Managing suicidality within specialized care: A randomized controlled trial
Suicide prevention is a core task in mental health services.
BACKGROUND: Our objective was to determine whether Collaborative Assessment and Management of Suicidality (CAMS) reduced suicidal thoughts and behaviors and mental health distress more effectively than treatment as usual (TAU) in a heterogeneous patient population within specialized mental health care services.
METHODS: In this observer-blinded pragmatic randomized controlled trial participants who scored 13 or above on Beck's Scale for Suicide Ideation-Current (BSSI-C) were included from seven in- and outpatient units. Primary outcome was suicidal ideation (BSSI-C). Secondary outcomes were mental health distress measured by the Outcome Questionnaire-45, and suicidal behaviors measured by the Suicide Attempt Self-Injury Count. Patients were assessed at baseline and after 6 and 12 months.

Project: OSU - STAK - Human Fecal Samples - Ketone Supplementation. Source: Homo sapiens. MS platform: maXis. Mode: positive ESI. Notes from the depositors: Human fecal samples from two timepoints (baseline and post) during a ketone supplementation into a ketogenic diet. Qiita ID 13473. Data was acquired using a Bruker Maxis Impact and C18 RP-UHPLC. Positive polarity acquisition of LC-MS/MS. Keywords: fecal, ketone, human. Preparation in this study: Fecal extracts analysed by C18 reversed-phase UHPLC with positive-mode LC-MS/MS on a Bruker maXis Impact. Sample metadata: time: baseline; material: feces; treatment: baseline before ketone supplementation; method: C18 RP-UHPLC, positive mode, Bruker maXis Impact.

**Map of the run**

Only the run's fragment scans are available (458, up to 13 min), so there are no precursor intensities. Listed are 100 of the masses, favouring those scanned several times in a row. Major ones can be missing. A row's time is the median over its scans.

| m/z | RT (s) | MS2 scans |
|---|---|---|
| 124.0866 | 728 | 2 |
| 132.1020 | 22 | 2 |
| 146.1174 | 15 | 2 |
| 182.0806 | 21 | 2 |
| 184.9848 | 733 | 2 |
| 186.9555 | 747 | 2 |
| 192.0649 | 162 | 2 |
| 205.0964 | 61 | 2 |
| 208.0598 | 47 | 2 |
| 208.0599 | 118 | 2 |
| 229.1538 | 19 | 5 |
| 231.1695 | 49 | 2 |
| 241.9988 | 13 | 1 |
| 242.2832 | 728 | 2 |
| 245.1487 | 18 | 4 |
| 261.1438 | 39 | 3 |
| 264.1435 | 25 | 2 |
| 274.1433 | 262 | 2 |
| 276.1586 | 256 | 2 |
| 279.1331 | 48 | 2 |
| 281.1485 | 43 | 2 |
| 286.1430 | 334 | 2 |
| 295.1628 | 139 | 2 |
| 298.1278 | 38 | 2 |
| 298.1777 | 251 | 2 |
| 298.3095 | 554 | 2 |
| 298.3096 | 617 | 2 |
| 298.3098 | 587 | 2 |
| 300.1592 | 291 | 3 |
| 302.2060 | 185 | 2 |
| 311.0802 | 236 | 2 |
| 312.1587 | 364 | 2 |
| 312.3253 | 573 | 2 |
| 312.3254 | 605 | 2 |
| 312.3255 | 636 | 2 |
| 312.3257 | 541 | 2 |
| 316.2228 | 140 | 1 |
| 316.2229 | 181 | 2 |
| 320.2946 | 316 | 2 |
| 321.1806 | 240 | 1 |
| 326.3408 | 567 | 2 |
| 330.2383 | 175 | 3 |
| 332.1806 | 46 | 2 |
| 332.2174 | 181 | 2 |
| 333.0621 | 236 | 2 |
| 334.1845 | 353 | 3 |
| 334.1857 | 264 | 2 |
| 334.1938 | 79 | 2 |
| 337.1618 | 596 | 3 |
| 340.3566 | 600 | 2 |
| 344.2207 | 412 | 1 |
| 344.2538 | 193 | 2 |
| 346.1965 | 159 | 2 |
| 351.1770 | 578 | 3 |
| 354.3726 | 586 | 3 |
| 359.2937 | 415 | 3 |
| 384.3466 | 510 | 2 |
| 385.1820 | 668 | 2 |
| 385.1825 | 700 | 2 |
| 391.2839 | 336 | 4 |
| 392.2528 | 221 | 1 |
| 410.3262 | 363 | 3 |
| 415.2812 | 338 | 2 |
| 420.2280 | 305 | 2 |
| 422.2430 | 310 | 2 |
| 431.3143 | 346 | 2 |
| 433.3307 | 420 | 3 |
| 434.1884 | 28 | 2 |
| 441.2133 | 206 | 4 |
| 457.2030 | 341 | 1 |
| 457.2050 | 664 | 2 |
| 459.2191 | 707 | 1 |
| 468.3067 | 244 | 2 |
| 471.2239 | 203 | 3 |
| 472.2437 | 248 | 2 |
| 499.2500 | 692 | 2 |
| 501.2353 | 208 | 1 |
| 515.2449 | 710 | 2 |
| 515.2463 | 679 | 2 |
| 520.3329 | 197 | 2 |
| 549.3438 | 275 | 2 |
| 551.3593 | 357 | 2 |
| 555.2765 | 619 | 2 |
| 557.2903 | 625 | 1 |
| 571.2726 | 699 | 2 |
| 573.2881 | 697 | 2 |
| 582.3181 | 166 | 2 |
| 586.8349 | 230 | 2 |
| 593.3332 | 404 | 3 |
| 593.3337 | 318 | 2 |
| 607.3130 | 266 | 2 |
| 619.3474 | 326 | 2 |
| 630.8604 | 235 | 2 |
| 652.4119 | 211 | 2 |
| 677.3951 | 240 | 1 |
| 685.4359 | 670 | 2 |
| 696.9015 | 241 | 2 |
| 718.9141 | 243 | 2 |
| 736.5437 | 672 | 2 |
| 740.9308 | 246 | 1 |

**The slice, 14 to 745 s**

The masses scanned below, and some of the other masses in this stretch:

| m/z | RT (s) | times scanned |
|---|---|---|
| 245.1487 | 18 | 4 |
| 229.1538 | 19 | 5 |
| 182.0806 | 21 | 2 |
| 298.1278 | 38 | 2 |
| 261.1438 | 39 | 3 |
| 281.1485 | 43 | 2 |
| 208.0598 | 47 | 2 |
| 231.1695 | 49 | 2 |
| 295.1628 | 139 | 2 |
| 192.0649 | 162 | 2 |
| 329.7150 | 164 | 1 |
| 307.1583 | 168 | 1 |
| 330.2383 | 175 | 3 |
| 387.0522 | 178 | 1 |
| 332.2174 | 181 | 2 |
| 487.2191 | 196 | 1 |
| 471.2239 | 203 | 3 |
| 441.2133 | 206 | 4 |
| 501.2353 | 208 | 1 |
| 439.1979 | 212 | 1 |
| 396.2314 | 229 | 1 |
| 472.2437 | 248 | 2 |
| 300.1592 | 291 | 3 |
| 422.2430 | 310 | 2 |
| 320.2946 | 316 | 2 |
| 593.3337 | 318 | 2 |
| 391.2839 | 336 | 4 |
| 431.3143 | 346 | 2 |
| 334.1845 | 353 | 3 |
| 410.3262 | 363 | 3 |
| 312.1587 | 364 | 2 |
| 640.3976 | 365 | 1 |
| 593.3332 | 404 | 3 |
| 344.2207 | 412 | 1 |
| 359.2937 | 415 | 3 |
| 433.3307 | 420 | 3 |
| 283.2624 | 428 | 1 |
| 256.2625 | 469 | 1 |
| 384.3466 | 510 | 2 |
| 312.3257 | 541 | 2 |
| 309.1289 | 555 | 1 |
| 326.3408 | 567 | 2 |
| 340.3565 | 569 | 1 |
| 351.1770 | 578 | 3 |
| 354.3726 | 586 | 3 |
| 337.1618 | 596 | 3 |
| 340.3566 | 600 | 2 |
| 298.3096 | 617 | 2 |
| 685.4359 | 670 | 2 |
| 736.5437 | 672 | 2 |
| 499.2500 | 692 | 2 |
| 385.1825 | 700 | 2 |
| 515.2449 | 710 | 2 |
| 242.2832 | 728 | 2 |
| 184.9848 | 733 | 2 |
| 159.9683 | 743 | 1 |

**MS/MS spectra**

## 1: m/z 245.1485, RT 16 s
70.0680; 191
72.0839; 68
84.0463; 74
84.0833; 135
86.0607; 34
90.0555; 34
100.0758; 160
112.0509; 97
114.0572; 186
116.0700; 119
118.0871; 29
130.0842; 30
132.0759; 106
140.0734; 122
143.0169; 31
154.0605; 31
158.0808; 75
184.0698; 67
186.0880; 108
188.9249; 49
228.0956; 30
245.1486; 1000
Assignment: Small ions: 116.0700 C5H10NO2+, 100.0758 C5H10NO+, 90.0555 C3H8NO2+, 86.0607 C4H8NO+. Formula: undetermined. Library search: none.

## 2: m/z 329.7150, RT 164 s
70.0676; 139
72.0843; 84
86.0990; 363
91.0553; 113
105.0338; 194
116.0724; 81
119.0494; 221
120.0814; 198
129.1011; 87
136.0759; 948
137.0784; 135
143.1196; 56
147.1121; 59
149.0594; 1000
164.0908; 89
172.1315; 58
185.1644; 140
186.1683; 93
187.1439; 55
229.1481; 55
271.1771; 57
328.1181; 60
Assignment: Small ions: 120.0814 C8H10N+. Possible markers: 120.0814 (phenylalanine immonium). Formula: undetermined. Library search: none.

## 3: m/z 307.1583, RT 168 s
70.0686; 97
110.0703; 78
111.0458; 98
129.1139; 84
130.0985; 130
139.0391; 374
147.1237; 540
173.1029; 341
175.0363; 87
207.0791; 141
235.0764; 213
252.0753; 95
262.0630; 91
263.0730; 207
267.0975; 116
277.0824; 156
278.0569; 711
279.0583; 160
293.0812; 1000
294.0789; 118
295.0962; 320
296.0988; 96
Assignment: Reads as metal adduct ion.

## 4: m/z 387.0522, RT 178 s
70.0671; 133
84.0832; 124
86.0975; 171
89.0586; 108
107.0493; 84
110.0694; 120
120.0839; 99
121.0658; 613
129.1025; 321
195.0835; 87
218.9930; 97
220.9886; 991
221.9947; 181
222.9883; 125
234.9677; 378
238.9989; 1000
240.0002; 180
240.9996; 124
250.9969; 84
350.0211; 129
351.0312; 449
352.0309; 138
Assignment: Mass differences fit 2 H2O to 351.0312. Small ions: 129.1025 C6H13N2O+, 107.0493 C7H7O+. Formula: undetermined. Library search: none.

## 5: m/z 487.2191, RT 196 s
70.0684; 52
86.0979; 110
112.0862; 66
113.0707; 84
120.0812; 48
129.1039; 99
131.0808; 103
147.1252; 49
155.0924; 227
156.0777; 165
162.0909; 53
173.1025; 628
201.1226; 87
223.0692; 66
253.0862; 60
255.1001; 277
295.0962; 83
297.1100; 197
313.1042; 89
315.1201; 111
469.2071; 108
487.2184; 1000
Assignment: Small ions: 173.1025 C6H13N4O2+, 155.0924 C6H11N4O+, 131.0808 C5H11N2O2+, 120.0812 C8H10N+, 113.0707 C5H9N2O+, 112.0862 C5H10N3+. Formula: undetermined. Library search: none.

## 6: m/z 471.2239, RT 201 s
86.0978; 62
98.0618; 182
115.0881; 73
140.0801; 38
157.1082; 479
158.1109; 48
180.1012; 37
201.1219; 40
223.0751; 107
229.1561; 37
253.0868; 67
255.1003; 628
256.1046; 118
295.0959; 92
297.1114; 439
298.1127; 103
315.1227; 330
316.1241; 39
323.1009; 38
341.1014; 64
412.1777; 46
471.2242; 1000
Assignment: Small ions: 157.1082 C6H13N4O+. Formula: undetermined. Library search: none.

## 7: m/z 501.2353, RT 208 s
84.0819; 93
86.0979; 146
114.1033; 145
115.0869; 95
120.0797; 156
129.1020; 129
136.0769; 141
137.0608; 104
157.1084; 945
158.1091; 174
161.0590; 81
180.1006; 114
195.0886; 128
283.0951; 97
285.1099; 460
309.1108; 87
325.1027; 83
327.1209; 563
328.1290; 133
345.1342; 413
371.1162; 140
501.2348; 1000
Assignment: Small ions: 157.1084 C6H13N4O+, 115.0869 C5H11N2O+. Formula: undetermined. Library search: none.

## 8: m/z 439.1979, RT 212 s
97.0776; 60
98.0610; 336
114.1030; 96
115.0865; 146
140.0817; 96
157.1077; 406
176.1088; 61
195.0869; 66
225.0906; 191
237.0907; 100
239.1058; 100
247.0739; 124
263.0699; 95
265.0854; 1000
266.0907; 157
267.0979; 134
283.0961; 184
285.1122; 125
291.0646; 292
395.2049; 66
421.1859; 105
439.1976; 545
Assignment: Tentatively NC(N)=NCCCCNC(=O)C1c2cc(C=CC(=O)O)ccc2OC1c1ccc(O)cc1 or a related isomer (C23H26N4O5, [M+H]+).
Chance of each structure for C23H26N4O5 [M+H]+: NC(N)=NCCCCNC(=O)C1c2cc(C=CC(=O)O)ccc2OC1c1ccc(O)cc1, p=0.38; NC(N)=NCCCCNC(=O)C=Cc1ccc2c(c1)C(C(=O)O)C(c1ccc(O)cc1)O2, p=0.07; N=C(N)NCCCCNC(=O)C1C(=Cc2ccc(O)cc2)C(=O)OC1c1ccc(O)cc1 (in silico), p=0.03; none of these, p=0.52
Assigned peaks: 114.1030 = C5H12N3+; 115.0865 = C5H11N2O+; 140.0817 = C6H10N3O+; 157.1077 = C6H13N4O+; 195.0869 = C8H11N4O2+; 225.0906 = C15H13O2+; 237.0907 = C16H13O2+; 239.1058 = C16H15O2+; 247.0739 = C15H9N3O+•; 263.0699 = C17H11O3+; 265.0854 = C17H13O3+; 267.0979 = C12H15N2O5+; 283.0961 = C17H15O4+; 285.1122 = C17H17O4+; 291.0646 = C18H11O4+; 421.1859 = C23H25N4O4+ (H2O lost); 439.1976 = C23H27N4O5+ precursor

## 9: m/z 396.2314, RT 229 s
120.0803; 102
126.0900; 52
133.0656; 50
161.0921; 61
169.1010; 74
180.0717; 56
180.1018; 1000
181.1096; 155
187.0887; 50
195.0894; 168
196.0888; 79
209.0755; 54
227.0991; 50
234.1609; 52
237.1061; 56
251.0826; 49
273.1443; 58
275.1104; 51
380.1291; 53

RESULTS: The final intent-to-treat analyses included 78 participants (mean age 35.9 years, SD = 14.5, 41 females). The majority were depressed (65%), had a secondary diagnosis (73%) and 32% suffered from borderline personality disorder or borderline traits. After 6 months, CAMS participants reported lower levels of suicidal ideation compared to TAU (β = -4.29, 95% CI = -8.32 to -0.27, p = .036). Larger changes in mental health distress were observed for CAMS participants after 6 months (β = -11.87, 95% CI = -22.99 to -0.76, p = .036) and 12 months (β = -13.70, 95% CI = -24.88 to -2.51, p = .017).
LIMITATIONS: The modest sample size rendered the trial unable to detect small between-group differences.
CONCLUSIONS: CAMS reduced suicidal ideation and mental health distress more efficiently than TAU in a heterogeneous patient population within specialized care.
Journal of Affective Disorders, 2019, 249, 112-120